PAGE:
It’s frustrating and embarrassing to admit, but the reason I posted recently about the idea of rehoming is because that topic has been discussed at our home a lot in the past few months. However, I don’t give up easily and … Continue reading
After the escape of our green cheeked conure, Koopa, in May of this year, our poor quaker, Jingo, has been so lonely. He was screeching, dive bombing, biting, stealing food from the baby…a host of problems. I am not one to recommend getting a bird hoping bad behaviors go away, but he was miserable. We debated for a long time on who we wanted our new addition to be, from the species to gender to age to tame, etc.
Then we saw this post on Facebook:
My Quaker Parrot Jingo used to be a heavy screamer. I’m not talking about chatter, whistles, squawks and the like. I mean I could easily count on a minimum of two hours of a waking day to be him non-stopping screaming. If you have never heard a quaker scream…it can be quite irritating!
Now, when this started, it was more like five hours a day, so two hours for me was a win, and it has since gone down to maybe thirty minutes a day which is just fine by me. People gave me a lot of advice like when to reward, what to reward, etc. Honestly, I found it extremely difficult and hard to really be consistent. Instead of working against the problem, I decided that it was far easier to work with him. I call it “tricking my bird to be quiet.” Aside from ear plugs if I just seriously can’t handle it anymore, here are some of the ways I’ve curbed his screaming.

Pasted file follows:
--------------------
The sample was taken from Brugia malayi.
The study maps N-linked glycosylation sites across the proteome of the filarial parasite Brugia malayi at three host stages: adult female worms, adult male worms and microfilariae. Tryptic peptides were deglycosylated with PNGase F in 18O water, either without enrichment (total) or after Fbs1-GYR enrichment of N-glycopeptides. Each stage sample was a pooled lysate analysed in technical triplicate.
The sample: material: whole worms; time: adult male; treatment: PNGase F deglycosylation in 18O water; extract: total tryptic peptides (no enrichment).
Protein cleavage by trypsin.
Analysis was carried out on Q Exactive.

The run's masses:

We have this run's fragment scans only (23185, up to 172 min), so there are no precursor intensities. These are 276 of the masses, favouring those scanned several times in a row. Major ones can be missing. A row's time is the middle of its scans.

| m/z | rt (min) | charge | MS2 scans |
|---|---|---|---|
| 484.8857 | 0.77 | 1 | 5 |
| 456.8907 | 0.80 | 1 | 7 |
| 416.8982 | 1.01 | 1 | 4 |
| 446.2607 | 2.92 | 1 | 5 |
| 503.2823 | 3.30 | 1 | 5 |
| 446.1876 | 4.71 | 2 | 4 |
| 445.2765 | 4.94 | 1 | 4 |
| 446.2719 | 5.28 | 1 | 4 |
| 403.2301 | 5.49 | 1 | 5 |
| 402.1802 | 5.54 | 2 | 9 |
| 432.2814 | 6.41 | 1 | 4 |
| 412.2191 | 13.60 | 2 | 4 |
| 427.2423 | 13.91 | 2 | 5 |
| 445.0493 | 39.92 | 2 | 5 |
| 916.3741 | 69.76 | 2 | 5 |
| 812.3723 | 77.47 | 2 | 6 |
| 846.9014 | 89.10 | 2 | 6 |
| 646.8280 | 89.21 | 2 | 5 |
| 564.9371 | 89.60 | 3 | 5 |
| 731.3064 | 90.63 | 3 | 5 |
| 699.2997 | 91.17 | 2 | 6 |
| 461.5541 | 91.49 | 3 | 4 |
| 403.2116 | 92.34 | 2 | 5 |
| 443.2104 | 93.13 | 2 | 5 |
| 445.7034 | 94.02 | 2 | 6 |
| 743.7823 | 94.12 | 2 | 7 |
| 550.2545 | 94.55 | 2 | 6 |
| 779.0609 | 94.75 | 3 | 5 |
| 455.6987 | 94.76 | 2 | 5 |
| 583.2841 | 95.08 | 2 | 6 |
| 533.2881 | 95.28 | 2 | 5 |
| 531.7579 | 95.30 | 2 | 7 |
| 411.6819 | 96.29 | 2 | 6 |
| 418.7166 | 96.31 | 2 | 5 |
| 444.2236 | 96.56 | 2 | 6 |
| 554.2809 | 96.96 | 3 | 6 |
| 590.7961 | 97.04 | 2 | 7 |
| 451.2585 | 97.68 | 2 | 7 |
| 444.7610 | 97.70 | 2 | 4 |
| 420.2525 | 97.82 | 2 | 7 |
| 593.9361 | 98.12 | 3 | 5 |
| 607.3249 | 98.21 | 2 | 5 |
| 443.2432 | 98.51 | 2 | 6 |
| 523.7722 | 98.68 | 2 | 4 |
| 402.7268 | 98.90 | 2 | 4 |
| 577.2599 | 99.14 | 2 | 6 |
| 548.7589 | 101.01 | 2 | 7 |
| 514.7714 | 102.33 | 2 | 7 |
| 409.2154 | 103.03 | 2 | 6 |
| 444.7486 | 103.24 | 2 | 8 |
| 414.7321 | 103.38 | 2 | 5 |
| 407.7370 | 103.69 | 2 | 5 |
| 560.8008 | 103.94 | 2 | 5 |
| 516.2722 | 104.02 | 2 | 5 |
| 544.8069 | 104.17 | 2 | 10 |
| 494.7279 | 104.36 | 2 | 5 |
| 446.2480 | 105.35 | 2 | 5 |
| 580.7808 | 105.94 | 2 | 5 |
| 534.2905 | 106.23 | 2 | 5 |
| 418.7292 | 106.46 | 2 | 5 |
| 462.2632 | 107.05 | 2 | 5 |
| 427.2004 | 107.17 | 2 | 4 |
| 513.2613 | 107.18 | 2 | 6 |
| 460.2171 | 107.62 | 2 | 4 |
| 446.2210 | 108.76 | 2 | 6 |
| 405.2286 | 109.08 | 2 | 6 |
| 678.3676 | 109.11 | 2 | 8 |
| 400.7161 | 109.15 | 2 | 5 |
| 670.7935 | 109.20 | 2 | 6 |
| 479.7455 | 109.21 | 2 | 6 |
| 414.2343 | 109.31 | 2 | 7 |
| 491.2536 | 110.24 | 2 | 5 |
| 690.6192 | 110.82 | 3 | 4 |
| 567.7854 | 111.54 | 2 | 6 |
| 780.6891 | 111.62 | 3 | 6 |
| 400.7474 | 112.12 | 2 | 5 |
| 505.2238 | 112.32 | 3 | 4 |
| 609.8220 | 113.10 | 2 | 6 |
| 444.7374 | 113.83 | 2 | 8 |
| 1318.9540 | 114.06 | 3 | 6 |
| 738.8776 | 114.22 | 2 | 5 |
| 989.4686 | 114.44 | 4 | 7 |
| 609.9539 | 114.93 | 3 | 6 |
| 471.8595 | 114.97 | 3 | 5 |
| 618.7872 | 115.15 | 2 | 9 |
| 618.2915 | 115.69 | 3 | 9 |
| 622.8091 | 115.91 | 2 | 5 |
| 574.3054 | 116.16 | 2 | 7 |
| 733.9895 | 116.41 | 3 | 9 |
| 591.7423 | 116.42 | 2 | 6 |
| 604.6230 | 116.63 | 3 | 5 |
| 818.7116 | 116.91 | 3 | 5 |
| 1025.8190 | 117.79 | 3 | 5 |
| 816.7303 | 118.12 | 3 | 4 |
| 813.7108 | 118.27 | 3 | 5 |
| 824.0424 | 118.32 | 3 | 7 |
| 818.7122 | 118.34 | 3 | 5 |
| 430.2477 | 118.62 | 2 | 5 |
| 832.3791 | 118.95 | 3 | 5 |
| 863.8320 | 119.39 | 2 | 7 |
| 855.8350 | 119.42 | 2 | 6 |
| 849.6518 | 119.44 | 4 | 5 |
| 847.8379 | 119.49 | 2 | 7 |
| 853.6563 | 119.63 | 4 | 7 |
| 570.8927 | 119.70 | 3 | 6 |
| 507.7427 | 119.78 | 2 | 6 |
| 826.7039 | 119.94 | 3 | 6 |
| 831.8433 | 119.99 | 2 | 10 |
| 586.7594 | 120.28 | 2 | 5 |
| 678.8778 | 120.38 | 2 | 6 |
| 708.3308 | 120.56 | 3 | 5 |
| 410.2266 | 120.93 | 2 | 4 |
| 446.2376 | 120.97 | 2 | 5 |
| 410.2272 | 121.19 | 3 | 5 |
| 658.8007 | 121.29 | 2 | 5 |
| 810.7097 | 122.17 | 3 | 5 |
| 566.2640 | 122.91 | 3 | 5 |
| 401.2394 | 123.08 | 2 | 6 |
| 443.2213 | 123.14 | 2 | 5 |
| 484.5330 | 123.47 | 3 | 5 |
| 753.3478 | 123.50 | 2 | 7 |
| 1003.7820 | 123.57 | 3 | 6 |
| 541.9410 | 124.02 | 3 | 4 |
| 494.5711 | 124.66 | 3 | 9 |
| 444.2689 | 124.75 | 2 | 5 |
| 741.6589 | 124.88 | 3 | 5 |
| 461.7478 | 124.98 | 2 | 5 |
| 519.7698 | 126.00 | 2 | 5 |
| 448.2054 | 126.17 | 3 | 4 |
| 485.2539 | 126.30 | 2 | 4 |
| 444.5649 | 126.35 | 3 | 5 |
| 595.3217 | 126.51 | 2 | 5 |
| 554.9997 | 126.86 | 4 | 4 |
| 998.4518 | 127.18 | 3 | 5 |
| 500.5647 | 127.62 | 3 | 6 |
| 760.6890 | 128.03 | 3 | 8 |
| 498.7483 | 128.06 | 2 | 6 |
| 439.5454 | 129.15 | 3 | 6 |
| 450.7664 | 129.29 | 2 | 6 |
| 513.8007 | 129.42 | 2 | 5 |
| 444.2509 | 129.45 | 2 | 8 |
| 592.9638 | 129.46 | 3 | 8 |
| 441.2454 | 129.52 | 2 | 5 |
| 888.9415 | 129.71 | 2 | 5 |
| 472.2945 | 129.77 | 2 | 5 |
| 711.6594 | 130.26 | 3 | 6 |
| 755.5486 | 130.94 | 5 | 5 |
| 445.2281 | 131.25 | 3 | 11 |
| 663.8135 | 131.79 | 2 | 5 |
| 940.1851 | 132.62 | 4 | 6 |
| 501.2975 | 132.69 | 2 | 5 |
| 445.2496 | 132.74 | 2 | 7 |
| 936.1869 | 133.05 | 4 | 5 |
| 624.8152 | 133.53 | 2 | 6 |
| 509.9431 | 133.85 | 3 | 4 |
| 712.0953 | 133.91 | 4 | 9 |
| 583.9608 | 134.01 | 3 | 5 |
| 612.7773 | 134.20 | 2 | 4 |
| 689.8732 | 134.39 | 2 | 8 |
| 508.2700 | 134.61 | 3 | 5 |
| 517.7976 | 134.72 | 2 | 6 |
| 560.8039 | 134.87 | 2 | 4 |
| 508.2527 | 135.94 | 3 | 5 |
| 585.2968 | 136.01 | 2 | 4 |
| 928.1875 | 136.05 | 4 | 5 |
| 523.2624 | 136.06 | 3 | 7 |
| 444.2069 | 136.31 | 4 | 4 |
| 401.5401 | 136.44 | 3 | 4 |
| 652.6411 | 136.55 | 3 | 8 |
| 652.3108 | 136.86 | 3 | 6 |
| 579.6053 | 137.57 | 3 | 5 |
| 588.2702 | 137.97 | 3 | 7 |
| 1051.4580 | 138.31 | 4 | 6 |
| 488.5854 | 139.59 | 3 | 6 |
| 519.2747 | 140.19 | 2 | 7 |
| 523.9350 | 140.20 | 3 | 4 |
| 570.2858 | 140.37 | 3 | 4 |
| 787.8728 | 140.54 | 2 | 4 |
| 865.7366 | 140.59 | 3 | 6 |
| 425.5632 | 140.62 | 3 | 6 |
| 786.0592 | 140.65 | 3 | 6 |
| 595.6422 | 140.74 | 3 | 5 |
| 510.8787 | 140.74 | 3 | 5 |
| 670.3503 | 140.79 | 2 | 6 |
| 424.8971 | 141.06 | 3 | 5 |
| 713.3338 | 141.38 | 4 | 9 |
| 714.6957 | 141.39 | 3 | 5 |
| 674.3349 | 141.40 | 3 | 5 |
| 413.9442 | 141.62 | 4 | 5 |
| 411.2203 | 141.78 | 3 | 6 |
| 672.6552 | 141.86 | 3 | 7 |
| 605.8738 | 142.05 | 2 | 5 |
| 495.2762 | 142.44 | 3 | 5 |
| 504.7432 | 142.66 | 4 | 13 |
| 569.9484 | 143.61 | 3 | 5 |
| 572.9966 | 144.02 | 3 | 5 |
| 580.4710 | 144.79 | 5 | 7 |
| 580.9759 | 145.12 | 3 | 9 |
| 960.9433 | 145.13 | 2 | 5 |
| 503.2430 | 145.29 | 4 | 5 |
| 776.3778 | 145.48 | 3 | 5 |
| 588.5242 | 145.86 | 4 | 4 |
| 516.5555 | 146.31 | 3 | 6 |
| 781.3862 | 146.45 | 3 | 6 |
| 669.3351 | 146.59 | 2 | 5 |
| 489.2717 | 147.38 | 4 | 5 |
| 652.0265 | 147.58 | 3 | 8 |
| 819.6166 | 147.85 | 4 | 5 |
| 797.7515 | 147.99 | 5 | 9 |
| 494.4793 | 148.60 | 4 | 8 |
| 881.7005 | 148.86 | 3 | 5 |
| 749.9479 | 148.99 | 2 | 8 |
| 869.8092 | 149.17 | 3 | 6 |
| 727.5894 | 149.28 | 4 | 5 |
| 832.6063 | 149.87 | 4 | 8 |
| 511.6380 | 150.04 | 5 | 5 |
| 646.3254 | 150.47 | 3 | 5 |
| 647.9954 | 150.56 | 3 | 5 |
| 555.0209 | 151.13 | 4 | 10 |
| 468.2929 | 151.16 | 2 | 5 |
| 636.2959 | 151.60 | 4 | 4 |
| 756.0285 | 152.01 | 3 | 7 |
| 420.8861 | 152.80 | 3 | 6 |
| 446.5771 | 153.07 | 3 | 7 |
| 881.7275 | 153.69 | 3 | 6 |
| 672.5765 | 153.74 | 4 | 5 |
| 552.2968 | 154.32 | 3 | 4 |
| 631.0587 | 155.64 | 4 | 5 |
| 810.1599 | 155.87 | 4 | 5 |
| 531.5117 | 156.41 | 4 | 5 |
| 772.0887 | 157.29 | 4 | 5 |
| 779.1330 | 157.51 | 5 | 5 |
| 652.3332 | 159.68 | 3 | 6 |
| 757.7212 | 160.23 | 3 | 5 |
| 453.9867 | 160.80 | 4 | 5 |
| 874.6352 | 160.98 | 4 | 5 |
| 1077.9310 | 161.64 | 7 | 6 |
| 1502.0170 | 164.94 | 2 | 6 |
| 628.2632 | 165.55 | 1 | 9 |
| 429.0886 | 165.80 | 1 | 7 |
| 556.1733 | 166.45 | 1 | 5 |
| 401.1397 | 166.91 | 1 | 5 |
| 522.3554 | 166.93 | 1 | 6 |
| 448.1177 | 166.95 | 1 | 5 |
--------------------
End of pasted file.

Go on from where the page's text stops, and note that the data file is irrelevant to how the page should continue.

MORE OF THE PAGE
Please note: ALL birds scream and you will never be able to have a 100% quiet bird. That is not my intention. The idea is to reduce the amount to a more acceptable amount. “Zero” screaming is not a goal you should entertain.